Within a year of Okonjo Iweala’s appointment, 121 companies were added to the subsidy management list, bringing the total to 140 companies in 2011. It has been during Okonjo-Iweala’s tenure that entrenched corruption such as the inflation of the subsidy figures, the rise of proxy marketers, over-invoicing and non-record keeping became common in the subsidy business, leading to the present hardship we are experiencing today.
Reading “Yale University Confers Honorary Doctorate on Okonjo-Iweala”, published by Premium Times was no problem to me. What bothered me most was the reason given for the award. Yale one of the United States’ most prestigious institutions of higher learning had previously awarded such honour to the Liberian President, Ellen Johnson-Sirleaf. In this piece, Ellen Johnson-Sirleaf will not be discussed; rather the focus will be on interrogating the Yale university statement on the presentation of the award. Although the corruption in Liberia, and the distrust between Liberians and their government as a result of the various failures of the government further calls for interrogation of Ellen Johnson-Sirleaf award, that will be a discussion of another day.
Quoting Premium Times, the President, Yale University, Peter Salovey, on the presentation of award, described Okonjo-Iweala as “a brilliant reformer and dedicated public servant, who has spearheaded efforts to stabilize and grow Nigeria’s economy, battling widespread government corruption and creating greater fiscal transparency and discipline.” Further to her recognition, Yale said, she focused on building solid foundations and institutions critical for the survival and sustenance of the Nigeria economy, apart from bravely fighting corruption in governance.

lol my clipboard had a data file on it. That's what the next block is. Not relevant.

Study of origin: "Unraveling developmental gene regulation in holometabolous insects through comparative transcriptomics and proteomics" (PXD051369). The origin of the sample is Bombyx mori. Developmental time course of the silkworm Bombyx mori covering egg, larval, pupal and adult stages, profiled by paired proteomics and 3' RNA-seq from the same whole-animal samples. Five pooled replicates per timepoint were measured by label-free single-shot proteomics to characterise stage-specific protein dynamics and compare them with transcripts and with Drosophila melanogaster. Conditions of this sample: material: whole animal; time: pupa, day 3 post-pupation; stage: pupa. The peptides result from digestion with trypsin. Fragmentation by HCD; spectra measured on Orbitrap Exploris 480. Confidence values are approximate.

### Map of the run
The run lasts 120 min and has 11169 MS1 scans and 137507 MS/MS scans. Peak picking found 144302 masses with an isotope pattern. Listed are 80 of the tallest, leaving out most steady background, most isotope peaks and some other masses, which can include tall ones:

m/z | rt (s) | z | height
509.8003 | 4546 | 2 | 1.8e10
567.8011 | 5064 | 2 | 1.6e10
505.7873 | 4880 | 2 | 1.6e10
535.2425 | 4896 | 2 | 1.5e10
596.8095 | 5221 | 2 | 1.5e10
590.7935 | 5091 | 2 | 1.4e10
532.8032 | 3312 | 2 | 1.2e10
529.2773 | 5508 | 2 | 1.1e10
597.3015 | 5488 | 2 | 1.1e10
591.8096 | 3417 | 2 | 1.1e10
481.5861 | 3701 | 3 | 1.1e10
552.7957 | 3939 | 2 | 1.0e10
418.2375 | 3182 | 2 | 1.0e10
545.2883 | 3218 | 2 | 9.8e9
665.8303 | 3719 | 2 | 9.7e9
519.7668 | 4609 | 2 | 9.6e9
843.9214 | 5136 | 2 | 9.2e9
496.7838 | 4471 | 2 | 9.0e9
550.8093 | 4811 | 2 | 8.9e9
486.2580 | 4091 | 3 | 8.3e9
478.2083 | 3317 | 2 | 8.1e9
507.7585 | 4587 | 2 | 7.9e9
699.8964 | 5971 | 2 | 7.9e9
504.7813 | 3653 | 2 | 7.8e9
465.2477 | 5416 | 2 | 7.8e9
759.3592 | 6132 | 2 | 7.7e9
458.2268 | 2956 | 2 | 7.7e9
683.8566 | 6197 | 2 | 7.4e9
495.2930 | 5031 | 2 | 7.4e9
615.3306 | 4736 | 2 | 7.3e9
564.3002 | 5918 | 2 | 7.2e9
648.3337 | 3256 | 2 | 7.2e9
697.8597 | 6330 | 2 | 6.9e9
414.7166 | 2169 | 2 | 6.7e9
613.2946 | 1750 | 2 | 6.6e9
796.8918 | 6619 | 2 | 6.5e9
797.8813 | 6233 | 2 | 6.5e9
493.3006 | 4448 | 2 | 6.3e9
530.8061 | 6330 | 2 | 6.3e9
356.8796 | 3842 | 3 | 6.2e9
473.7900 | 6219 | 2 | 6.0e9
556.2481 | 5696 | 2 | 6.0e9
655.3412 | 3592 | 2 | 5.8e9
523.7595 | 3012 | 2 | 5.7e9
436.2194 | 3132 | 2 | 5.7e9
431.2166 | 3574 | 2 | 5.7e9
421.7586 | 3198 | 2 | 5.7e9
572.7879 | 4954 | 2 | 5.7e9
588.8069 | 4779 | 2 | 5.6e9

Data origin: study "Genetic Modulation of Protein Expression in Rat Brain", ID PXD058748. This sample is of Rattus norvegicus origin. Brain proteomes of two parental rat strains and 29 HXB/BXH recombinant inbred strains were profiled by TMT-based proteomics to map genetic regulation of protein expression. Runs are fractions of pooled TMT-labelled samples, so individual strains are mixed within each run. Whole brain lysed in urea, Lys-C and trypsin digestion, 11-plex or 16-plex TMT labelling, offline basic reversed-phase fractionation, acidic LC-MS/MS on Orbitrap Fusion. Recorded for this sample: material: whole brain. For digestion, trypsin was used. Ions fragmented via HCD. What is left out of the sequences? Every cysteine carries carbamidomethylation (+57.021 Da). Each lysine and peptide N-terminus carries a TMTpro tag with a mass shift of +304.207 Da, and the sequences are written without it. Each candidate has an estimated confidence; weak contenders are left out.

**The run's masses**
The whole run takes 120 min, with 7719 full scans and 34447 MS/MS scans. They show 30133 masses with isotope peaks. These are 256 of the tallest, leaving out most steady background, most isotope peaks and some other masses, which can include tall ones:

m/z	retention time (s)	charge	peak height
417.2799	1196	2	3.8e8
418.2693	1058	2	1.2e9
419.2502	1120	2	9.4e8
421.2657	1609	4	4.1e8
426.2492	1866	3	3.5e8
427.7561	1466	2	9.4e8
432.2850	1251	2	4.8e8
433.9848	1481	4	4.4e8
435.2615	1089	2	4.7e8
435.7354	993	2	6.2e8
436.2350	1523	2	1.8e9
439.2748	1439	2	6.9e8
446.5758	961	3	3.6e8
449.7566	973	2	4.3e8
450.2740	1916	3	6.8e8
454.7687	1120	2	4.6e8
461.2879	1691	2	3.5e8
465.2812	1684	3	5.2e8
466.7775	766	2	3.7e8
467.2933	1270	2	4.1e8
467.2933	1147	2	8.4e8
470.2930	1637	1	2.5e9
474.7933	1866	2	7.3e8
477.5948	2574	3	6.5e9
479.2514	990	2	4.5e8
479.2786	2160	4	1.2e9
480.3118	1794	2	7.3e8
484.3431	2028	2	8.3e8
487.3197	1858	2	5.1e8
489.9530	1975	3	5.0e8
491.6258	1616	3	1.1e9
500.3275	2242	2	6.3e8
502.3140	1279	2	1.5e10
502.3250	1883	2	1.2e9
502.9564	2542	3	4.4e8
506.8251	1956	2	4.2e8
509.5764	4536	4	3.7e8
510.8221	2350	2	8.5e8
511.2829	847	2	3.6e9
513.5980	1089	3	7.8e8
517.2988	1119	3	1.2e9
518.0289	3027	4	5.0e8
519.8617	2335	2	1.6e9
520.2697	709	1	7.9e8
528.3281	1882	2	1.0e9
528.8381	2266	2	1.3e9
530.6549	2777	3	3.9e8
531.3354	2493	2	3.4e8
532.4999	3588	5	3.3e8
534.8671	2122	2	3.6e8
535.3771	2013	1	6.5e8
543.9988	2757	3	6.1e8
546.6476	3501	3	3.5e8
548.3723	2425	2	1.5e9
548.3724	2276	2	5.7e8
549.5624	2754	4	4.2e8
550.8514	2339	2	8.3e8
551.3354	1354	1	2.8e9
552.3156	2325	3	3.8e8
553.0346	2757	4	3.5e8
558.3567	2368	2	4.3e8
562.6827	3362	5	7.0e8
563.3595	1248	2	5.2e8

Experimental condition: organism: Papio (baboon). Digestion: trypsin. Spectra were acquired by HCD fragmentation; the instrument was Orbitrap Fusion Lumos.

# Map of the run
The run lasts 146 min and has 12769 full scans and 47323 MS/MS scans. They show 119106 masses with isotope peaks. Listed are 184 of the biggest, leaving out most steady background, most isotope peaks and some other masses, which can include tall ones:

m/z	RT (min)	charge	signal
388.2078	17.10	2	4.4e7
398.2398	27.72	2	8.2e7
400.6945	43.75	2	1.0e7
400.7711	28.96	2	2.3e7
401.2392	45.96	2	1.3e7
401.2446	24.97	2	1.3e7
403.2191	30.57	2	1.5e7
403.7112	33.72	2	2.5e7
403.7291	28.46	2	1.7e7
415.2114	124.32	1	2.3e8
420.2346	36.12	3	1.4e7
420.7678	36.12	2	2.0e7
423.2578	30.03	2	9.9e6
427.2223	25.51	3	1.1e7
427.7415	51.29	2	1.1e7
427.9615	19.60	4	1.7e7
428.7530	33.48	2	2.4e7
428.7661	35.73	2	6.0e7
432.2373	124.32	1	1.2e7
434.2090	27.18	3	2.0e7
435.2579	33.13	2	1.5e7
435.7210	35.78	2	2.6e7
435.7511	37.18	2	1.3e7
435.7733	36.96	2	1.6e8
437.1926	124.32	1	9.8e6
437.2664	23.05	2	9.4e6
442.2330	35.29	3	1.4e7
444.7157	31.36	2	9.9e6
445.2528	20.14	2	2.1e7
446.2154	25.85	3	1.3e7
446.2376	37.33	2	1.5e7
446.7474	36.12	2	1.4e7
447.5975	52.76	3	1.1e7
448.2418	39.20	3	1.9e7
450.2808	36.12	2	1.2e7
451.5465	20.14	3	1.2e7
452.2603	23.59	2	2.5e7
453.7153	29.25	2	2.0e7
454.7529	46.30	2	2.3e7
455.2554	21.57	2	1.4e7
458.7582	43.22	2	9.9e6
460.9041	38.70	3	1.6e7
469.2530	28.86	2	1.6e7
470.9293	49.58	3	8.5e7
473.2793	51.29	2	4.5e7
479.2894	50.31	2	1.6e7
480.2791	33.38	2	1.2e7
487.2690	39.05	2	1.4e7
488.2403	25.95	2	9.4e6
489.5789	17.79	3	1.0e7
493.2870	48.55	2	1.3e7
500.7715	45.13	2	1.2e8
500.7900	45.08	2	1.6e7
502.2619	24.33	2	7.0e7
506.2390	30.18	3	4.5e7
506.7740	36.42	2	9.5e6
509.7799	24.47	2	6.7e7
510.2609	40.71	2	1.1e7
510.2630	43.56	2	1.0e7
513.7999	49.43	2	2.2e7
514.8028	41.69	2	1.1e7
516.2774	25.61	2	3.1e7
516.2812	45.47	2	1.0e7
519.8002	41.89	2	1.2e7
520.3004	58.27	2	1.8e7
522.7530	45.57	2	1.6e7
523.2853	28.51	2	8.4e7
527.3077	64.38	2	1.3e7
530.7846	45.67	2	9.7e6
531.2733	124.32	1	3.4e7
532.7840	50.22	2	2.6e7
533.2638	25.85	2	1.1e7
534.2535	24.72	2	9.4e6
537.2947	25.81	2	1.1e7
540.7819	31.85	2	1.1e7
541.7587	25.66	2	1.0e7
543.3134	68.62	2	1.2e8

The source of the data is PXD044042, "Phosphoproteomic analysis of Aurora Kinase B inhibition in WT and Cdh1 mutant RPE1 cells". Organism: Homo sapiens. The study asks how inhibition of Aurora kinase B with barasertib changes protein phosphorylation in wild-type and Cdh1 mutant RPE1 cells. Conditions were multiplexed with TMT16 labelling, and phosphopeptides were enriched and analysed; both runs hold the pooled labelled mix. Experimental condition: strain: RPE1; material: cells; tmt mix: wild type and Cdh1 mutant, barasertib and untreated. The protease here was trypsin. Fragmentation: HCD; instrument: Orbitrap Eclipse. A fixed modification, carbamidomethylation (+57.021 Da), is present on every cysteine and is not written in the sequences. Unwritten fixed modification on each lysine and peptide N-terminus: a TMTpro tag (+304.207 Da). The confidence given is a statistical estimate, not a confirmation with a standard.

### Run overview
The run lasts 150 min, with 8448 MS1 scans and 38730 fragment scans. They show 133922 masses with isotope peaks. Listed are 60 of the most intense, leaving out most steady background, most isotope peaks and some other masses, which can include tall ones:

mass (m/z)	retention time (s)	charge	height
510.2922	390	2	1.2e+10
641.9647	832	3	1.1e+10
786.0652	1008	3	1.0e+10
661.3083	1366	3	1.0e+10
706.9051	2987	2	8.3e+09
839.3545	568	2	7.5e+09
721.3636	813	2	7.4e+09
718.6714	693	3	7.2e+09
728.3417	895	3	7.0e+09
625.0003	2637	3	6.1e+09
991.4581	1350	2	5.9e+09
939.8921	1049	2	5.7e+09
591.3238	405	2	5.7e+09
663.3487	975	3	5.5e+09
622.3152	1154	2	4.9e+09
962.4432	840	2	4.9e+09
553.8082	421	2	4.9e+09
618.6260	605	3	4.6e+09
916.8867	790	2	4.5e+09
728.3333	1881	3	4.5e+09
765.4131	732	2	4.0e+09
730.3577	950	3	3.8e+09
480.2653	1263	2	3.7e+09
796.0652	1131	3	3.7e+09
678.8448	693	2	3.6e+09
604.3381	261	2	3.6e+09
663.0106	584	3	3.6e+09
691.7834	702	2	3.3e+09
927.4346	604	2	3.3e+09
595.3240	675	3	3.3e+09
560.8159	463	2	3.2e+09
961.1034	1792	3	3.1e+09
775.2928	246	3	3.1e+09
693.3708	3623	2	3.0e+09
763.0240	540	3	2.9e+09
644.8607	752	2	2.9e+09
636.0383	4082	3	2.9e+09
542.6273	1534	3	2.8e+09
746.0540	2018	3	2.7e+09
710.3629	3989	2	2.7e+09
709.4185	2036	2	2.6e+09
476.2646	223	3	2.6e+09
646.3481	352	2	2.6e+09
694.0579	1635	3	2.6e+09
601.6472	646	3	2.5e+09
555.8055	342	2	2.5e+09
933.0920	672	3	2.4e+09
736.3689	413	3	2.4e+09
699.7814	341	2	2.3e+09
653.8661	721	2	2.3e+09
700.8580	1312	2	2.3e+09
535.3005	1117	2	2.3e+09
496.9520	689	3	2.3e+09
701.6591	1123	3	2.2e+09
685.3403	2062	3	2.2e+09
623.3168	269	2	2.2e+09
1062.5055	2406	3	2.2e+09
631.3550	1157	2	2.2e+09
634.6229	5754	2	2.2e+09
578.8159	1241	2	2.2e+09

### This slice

The methodology Yale University used in arriving at the above conclusion gives one cause for concern. Is either the university does not know the current situation in Nigeria or it chooses to distort facts deliberately. If Yale University does not know, why did it not ask, and if the university knows and chooses to distort facts, why would such a prestigious University do that?
On spearheading efforts to stabilise and grow Nigeria’s economy, Yale University may be right in its own thinking and standard of judgment. May I remind the university, he who wears the shoes knows where it pinches. Thus, I am more qualified to inform those who seat in the comfort of their homes in the United States and pass judgment on the Nigerian economy. Its ignorance of the situation led Yale University to make such uninformed assertion. Thus, we need to correct Yale university. Many, just like Yale University, are quick to justify the healthiness of the Nigerian economy on the basis of how its GDP was rebased to depict it as Africa’s largest economy. The rebasing took our Gross Domestic Product (GDP) to about $432 billion, compared to that of South Africa which stood at $370 billion at the end of 2013.